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Emointhekitchen
China,  Congee,  Other Stuff,  Recipes,  Treasures of Chinese Dietetics,  Winter

Laba Festival

People have been celebrating the Laba Festival, also known as the Laba Rice Porridge Festival, for centuries in China. It falls on the eighth day of the twelfth month of the lunar calendar, which usually falls in January or February of the Gregorian calendar.

Besides eating Laba congee, the Laba Festival also involves various religious and cultural activities. Many visit temples and pagodas to pray for a bountiful harvest, good health, and prosperity. Some temples even hold special ceremonies and performances to commemorate the festival.

People observe some traditional customs and traditions throughout the festival. People may decorate their homes with red lanterns and paper cut-outs to ward off evil spirits and bring good luck. It is also common to exchange Laba gifts, including items such as dried fruits, nuts, and grains.

The Laba Festival holds great cultural significance in Chinese society. It is a time for families to come together and celebrate, and it is also an opportunity to express gratitude for the past year and look forward to the future.

History:

Another touching story: When Shakyamuni was on his way to the high mountains in his quest for understanding and enlightenment, he was tired and hungry. Exhausted from days of walking, he passed out by a river in India. A shepherdess found him there and gave him lunch – a porridge of beans and rice. Shakyamuni was thus able to continue his journey.

After six years of strict discipline, he finally realized his dream of full enlightenment on the eighth day of the twelfth lunar month. From then on, the monks prepared rice porridge in the evening and held a ceremony the next day in which they chanted sutras and offered the porridge to the Buddha. Thus, the tradition of eating Laba porridge was based on religion, although the food itself eventually became a popular winter food, especially in cold northern China. According to written records, large Buddhist temples offered Laba rice porridge to the poor to show their faith in the Buddha. In the Ming Dynasty about 500 years ago, it became such a sacred dish that emperors offered it to their officials during festivals. Gaining the favour of the feudal upper class, he quickly became popular throughout the country.

Laba congee:

Laba rice porridge contains glutinous rice, red beans, millet, Chinese sorghum seed, peas, dried lotus seeds, red beans and some other ingredients such as dried dates, chestnuts, walnuts, almonds, peanuts, etc. We use eight ingredients and cook them with sugar to make the porridge tasty. Northerners prefer to use glutinous rice, red beans, dates, lotus seeds, dried longan pulp, walnuts, pine nuts and other dried fruits in their porridge; southerners like a savoury porridge made from rice, soybeans, peanuts, beans, taro, water chestnuts, walnuts, vegetables and chopped meat. Besides Laba porridge, many types of pickled vegetables and speciality dishes are popular at the Laba Festival, including pickled garlic and pickled Chinese cabbage. Laba mulled wine is popular throughout China during the Festival.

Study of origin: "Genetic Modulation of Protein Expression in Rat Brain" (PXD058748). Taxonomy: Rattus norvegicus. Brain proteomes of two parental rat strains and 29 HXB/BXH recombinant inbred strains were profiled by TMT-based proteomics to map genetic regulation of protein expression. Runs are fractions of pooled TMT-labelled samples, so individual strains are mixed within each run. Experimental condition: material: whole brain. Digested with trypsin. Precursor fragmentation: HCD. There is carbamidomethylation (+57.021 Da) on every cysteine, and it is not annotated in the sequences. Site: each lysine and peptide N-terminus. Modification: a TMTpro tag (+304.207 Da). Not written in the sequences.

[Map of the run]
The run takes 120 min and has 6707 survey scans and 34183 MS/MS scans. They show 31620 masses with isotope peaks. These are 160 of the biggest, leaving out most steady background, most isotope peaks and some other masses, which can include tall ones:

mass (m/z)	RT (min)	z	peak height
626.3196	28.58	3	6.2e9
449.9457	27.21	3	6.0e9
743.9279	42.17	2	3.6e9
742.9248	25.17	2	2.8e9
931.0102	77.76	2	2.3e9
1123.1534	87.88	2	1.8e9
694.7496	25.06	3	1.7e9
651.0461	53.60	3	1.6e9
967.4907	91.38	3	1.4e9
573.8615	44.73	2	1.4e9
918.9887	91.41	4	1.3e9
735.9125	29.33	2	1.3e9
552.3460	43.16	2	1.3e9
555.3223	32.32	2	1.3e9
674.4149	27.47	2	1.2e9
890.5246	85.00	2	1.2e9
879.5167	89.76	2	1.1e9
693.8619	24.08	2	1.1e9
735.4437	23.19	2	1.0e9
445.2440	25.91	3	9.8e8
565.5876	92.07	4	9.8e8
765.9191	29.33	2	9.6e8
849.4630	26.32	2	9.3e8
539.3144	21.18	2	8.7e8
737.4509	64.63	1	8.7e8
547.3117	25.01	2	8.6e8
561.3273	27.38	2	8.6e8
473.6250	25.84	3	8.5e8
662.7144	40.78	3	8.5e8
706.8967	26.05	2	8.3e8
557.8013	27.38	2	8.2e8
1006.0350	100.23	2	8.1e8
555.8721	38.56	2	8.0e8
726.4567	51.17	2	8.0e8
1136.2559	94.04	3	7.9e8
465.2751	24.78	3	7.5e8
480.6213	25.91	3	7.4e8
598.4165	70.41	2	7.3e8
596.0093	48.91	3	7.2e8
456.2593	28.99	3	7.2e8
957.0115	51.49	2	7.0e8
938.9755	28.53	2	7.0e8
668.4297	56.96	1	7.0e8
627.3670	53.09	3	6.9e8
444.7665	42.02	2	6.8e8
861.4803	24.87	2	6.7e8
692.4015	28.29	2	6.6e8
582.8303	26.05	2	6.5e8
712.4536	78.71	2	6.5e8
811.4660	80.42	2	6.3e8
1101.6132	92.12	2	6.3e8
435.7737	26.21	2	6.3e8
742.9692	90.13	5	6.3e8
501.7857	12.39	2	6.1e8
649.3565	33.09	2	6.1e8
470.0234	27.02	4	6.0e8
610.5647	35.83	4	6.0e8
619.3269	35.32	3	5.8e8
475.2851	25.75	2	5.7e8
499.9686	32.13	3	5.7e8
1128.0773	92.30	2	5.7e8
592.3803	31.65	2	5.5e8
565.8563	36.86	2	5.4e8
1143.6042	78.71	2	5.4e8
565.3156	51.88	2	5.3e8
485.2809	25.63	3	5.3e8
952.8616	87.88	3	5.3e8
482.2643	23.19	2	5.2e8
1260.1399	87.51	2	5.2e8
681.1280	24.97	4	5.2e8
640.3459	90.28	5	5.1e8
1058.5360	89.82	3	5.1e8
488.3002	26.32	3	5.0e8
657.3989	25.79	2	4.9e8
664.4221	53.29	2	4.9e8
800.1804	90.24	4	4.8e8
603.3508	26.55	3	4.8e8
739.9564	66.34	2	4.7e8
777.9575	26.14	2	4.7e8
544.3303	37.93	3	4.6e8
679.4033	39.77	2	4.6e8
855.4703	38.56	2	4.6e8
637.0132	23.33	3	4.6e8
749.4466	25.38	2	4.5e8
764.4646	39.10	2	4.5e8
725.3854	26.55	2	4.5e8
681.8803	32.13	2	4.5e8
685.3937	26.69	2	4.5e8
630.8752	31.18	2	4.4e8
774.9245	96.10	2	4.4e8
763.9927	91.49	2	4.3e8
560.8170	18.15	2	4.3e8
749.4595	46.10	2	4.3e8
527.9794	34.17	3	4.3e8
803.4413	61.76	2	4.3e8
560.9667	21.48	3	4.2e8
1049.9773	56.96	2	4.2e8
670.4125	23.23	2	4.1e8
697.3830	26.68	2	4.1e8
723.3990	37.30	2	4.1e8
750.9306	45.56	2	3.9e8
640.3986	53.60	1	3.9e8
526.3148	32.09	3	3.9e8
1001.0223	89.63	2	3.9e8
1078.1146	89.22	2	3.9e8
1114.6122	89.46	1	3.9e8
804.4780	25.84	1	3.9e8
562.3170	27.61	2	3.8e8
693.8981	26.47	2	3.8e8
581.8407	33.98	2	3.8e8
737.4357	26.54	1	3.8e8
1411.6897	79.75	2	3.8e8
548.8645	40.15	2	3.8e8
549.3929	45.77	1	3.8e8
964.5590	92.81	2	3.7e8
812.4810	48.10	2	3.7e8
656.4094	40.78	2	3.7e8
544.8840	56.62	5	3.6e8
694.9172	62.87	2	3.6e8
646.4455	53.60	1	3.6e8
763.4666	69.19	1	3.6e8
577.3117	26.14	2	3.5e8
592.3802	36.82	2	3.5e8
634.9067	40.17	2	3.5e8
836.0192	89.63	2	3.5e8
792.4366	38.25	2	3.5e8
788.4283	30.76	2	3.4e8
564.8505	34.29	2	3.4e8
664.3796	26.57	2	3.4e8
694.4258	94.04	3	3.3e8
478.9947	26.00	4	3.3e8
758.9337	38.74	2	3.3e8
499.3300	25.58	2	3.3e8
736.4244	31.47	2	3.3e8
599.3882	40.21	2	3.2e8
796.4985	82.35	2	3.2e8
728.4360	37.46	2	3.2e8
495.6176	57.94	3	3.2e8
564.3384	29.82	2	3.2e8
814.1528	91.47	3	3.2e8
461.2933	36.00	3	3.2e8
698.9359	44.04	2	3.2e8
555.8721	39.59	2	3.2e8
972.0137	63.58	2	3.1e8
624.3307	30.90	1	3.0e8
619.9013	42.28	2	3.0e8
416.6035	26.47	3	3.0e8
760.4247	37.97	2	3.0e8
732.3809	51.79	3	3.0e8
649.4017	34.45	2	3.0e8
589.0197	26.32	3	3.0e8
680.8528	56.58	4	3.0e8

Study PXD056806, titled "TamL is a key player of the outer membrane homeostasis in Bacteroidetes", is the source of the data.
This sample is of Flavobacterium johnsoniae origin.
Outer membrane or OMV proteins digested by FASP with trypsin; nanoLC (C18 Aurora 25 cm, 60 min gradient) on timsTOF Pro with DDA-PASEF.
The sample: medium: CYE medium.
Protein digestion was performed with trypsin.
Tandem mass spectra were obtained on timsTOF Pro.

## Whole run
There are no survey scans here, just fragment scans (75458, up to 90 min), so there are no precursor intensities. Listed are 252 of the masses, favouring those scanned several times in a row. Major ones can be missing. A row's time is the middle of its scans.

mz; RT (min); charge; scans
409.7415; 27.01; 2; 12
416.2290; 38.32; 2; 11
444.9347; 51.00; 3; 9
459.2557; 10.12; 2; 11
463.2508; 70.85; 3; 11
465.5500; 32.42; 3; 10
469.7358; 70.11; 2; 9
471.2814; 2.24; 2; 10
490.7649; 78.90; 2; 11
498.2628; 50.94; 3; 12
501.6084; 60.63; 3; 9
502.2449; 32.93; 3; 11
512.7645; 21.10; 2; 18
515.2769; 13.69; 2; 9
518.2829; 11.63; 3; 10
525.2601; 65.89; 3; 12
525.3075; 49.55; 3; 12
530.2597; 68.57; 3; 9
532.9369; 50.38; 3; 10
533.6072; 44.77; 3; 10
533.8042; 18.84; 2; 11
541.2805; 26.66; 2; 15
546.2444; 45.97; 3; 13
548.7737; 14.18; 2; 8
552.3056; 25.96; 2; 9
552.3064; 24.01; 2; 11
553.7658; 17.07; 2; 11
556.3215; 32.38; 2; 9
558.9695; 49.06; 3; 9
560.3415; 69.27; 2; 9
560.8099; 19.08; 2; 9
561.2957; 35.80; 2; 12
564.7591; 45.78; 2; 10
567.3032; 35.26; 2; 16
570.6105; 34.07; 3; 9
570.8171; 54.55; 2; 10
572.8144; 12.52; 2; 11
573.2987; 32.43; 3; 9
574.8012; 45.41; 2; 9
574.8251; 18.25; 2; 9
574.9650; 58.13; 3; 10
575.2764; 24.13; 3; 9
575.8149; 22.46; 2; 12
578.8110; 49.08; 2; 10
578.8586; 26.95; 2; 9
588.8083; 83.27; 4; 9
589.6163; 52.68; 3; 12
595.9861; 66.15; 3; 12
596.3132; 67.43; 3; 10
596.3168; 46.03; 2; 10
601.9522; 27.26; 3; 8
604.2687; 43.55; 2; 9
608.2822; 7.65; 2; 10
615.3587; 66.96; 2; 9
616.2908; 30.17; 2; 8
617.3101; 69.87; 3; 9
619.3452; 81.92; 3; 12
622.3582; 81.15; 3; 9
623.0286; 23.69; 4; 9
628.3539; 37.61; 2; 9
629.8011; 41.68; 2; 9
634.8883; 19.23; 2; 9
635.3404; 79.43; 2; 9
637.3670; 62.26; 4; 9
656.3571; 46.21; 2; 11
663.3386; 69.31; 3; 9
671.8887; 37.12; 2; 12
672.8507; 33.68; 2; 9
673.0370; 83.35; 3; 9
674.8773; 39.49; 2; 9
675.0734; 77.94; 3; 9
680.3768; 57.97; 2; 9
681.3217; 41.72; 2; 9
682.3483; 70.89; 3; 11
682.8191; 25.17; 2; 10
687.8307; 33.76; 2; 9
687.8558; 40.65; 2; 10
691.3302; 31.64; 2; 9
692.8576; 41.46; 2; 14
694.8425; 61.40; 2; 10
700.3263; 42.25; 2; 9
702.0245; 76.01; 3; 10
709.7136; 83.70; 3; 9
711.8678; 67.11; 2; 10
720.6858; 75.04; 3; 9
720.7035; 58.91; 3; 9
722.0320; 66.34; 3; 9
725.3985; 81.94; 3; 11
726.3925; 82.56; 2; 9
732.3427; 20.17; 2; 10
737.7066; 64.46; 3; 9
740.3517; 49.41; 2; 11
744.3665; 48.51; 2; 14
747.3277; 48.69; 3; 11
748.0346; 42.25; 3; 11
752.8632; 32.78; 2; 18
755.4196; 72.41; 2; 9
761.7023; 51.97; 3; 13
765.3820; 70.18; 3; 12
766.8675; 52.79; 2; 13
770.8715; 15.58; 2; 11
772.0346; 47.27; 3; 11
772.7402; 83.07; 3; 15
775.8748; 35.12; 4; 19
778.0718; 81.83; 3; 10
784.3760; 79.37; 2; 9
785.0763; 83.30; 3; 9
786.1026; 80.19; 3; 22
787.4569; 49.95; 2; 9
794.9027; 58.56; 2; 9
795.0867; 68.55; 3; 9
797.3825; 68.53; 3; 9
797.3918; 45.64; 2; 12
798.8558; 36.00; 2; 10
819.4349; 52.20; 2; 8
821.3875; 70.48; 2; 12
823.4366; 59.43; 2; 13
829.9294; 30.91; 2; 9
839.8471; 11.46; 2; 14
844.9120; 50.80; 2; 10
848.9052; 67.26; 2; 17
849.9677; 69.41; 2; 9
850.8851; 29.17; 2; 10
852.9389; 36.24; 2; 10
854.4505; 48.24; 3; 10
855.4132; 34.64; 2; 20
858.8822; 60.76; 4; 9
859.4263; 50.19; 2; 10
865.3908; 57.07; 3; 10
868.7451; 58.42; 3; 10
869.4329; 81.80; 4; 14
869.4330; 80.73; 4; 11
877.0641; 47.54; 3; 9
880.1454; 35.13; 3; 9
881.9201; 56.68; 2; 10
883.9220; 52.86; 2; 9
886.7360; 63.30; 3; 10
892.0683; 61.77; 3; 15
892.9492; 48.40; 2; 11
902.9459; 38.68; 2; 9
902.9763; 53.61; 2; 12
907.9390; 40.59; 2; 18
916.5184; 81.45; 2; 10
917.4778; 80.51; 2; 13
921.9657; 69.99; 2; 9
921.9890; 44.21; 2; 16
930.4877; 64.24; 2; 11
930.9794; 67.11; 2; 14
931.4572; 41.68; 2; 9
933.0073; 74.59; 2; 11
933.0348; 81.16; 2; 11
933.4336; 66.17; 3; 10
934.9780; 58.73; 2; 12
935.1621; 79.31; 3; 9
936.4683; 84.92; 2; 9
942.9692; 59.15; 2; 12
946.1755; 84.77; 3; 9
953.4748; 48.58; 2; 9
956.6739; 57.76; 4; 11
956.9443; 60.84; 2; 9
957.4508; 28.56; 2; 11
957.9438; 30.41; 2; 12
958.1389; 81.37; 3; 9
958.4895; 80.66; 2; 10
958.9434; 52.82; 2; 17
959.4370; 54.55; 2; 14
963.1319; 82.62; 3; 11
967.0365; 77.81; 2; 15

Traditional Uses in TCM:

Cooked nuts and dried fruits are good for calming the nerves, nourishing the heart and vitality, and strengthening the spleen. The custom of eating Laba porridge is not only an expression of respect for Buddha and the ancestral spirits. Laba porridge is also a very nourishing and healthful food. In his encyclopedic classic of herbal medicine Bencao Gangmu (Compendium of Materia Medica), eminent Ming Dynasty physician Li Shizhen states that rice porridge “increases the life force, produces saliva, nourishes the spleen and stomach, and resolves sweating because of weak constitution or health.”

Dried Longan Pulp – Property – Sweet, warm; heart and spleen meridians entered.
Actions – Strengthen heart and spleen, nourish the blood to induce tranquilization.
Indications – Heart and spleen deficiency, palpitation, insomnia, qi and blood deficiency due to chronic diseases.

Sorghum seed – Property – Sweet, astringent, warm; spleen, stomach and lung meridians entered.
Actions – Strengthen the spleen, check diarrhoea, resolve phlegm and induce tranquilization.
Indications – Insomnia, dreaminess, indigestion, cough caused by phlegm and dampness, diarrhoea caused by spleen deficiency, cholera.

Water chestnut – Property – Sweet, cold; lung and stomach meridians entered.
Actions – Clear heat and promote the secretion of body fluid, resolve phlegm and promote digestion.
Indications – Diabetes, jaundice, indigestion, dysentery, hot eyes, sore throat, heat stranguria, cough due to phlegm-heat, excrescence.
Cations – It is contraindicated in case of deficiency cold and blood deficiency.

Lotus Seed – Property – Sweet, astringent, neutral; spleen, kidney and heart meridians entered.
Actions – Tonify spleen to check diarrhoea, tonify kidney and secure essence, stop leukorrhagia, nourish heart and induce tranquilization.
Indications – Diarrhea and dysentery due to spleen deficiency; seminal emission and spermatorrhea; leukorrhagia; palpitation and insomnia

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